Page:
Wednesday, November 23, 2011

Happy Thanksgiving!

Tomorrow is the always great Turkey Day, a wonderful time for getting together with family and loved ones, counting your blessings, and eating until you pass out.

What's that? You don't have a recipe for the potluck picked out?

Well, luckily, in 2009 the New York Times compiled what people were searching for the day before Thanksgiving using, and made a series of maps showing where those recipes were most frequently searched. That should be a lovely place to get some inspiration and choose something to make for your family. By far, the most popular search was for "sweet potato casserole"-- and with good cause. Those things are delicious!

It's interesting to see which search terms were extremely localized, such as "corn pudding" or "broccoli casserole" (visible to the left of the main map in the image below):

Hopefully flipping through those maps should give you some ideas, or at least a little entertainment.

Happy Thanksgiving, everyone!

Tuesday, November 15, 2011

Have you been hearing about the economic and environmental benefits of buying local produce, but are unsure of how to go about looking for the resources necessary to find what you need? Look no further!, founded in 1998, is a very helpful website that shows you farmers' markets, grocery stores, and many other places where you can get sustainably-grown produce, grass-fed meats, and lots of other interesting goods.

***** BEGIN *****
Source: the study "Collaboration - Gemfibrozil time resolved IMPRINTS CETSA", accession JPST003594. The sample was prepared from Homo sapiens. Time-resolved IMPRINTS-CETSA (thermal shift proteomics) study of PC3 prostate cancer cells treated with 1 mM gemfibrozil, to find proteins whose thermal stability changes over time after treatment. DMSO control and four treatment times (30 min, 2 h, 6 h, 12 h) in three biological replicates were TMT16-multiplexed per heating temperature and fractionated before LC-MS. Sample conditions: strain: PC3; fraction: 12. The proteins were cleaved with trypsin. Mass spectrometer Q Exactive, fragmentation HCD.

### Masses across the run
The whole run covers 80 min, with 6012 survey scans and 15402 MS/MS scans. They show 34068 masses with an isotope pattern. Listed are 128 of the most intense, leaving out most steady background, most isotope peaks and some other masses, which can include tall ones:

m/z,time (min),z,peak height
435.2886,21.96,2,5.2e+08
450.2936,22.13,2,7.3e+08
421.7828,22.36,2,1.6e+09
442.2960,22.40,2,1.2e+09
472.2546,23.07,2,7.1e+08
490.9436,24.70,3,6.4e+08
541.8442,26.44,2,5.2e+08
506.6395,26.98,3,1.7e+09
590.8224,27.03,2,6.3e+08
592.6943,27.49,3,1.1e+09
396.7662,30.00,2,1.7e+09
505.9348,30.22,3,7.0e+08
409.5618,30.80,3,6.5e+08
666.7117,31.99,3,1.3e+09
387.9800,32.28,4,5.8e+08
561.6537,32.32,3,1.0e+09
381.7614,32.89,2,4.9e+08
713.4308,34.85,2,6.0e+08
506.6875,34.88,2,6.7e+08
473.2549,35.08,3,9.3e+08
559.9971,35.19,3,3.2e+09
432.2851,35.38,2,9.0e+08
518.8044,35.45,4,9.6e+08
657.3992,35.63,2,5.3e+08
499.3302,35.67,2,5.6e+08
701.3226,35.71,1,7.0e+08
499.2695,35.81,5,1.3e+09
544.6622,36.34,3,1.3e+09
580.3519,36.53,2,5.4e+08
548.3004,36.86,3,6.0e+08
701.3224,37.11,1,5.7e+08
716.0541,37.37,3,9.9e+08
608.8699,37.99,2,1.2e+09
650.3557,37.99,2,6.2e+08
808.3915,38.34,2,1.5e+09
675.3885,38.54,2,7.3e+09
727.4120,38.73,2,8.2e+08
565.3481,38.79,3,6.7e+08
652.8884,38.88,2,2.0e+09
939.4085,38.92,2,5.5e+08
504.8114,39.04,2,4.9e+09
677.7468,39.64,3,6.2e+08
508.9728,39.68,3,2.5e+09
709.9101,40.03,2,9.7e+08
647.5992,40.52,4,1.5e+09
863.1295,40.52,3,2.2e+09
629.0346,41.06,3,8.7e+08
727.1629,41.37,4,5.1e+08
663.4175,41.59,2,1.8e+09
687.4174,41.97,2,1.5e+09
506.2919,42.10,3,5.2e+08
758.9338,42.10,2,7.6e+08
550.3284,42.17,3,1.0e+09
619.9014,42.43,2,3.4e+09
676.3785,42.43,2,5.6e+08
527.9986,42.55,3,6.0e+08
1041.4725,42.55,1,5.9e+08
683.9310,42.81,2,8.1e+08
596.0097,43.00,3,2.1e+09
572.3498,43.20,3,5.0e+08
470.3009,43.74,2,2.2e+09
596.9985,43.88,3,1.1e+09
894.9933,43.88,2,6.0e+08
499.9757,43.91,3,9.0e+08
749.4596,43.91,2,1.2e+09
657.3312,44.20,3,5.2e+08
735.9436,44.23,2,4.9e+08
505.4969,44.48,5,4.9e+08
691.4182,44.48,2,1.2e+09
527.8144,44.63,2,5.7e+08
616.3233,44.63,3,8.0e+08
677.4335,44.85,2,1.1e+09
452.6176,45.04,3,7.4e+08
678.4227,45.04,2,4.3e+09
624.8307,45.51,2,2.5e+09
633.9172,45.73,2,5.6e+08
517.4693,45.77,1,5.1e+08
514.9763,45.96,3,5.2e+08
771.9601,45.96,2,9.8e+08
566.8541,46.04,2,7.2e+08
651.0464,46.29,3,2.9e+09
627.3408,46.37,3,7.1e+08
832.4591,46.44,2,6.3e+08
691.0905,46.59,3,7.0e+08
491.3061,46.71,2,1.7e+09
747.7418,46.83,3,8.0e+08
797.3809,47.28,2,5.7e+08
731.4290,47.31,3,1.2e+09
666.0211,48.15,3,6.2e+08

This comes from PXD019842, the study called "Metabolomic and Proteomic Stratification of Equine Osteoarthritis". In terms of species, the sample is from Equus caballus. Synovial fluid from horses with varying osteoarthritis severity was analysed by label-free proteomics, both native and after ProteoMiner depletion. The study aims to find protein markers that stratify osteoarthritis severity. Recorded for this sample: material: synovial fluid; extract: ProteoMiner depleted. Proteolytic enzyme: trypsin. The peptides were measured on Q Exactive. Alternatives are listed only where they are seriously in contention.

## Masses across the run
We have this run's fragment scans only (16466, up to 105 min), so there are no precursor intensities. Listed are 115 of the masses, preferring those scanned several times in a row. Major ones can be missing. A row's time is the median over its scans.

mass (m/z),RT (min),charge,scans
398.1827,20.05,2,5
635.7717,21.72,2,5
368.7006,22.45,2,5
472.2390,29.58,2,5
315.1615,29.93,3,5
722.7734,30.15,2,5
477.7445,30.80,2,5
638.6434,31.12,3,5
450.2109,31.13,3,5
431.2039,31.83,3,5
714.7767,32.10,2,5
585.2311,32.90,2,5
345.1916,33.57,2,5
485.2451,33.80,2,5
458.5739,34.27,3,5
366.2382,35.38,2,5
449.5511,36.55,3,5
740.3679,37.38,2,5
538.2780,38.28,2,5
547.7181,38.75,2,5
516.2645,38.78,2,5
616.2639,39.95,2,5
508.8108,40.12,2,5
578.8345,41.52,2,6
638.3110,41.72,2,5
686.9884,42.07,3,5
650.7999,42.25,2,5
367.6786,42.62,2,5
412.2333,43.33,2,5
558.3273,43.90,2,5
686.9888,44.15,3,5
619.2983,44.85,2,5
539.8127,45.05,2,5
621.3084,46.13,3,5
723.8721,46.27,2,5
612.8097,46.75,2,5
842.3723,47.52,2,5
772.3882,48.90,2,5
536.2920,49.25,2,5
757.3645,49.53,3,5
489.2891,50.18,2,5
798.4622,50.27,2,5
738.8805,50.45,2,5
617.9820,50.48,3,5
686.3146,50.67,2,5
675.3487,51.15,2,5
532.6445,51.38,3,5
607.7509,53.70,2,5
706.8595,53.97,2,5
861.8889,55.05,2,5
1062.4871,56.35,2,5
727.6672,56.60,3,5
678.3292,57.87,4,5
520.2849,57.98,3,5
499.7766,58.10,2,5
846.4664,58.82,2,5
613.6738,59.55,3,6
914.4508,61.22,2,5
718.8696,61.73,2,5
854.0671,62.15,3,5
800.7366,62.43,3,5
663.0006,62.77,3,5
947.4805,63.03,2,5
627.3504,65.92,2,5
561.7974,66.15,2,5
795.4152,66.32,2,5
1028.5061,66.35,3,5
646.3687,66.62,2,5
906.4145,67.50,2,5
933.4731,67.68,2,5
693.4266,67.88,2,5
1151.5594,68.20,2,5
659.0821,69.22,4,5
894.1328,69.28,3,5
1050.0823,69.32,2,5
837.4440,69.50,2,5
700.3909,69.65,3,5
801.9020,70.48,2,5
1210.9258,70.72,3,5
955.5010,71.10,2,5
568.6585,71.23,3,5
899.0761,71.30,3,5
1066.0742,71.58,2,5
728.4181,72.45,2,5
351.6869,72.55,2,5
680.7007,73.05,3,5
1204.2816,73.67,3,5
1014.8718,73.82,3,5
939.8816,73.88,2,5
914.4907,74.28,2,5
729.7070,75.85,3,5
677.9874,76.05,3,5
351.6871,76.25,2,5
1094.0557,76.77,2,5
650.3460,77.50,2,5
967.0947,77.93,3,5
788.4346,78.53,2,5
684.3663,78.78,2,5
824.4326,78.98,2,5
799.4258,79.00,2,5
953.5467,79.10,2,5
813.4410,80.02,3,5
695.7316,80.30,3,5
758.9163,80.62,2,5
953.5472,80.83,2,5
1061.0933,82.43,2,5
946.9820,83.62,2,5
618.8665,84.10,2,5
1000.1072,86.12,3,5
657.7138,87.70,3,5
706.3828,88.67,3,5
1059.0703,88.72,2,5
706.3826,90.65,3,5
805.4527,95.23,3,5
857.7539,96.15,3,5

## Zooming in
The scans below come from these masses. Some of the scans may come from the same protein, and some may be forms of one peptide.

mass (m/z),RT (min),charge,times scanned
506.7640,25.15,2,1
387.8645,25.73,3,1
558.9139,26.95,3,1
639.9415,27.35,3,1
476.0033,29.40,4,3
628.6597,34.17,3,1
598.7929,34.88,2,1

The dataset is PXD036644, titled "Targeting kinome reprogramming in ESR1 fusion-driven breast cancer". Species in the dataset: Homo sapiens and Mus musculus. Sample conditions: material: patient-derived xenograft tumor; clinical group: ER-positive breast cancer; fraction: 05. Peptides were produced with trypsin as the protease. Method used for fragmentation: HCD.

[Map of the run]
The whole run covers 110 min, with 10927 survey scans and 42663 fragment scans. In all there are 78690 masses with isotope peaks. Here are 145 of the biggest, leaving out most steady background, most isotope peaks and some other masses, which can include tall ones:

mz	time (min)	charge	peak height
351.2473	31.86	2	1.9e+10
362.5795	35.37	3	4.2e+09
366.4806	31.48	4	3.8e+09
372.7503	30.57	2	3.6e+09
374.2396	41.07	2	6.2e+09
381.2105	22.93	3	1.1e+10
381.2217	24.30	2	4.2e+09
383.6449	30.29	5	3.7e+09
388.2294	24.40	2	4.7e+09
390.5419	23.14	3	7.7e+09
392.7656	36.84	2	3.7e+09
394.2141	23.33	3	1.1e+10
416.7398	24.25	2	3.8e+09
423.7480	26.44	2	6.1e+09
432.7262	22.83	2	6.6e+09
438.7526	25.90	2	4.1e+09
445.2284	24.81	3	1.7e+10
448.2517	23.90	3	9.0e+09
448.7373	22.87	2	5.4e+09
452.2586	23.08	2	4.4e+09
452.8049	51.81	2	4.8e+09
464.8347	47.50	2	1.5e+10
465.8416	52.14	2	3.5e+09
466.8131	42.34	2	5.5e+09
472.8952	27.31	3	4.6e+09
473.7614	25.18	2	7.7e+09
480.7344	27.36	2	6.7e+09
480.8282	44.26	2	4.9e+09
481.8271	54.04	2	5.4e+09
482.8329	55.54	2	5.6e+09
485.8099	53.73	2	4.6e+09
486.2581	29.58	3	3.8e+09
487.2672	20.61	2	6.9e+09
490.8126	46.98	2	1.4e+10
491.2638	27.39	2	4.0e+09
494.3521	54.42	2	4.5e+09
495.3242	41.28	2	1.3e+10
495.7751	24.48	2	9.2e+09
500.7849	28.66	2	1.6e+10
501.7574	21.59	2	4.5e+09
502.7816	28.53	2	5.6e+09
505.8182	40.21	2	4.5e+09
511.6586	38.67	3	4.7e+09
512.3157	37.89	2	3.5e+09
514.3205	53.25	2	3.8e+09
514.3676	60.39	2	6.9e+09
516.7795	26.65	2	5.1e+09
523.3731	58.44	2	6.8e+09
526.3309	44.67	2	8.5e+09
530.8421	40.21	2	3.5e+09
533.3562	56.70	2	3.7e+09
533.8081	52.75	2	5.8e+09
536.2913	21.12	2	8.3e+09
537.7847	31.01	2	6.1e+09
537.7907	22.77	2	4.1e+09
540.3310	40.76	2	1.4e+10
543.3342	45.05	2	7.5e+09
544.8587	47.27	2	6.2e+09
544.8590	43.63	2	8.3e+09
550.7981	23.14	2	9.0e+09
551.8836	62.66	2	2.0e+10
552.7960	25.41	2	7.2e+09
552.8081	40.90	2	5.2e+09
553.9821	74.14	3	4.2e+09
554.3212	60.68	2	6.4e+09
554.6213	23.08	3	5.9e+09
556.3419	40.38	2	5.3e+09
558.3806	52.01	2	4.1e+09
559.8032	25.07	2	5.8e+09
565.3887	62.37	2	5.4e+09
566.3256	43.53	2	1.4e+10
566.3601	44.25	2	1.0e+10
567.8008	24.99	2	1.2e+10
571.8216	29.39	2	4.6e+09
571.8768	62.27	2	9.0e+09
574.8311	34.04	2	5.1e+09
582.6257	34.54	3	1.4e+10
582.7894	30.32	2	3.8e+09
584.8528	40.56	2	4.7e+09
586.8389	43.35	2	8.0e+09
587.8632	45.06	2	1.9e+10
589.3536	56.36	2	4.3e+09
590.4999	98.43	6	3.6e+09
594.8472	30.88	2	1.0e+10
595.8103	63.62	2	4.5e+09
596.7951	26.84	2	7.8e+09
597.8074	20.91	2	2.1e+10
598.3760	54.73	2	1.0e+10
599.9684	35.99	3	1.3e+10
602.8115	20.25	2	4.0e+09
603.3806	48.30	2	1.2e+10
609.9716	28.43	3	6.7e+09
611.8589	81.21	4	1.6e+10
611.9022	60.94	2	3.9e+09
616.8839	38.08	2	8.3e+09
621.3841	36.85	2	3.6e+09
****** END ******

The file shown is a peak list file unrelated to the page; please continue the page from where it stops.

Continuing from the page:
Here's a screenshot of the map on the front page zoomed in on Ann Arbor.

And there's no reason to think that produce will be unavailable during the winter months, either-- some of these places offer frozen or preserved foods as well as fresh.

Monday, November 07, 2011

Common Census

The CommonCensus Map Project is an attempt to map the 'spheres of influence' present in the United States, as reported by people who visit the site. It's interesting to see how, in some cases, people feel more influenced by big cities in neighboring states than anything within their own state.

As you can see from the zoom-in feature, the two most influential cities in Michigan are listed as Detroit and Grand Rapids, and we lose a corner of the state to Chicago's influence.

The site is still collecting data, so feel free to go and add your voice!

Friday, November 04, 2011

We're moving!

If you've been to the Map Library recently, you may have noticed that some changes are afoot. Later this month, we'll be moving to the second floor of the Hatcher Graduate Library to form part of the new Stephen S. Clark Library for Maps, Government Information and Spatial and Numeric Data Services. All of our wooden map cases were moved downstairs earlier this week, and more cases are moving today.

Moving cases out of the Map Library
Clark Library entranceway and display cases

The new reference desk

West side of the library
East side, facing the connector to the Shapiro Library

We're planning to open to the public on Monday, November 14th. There will also be an official opening celebration on Friday, December 2nd at 4pm.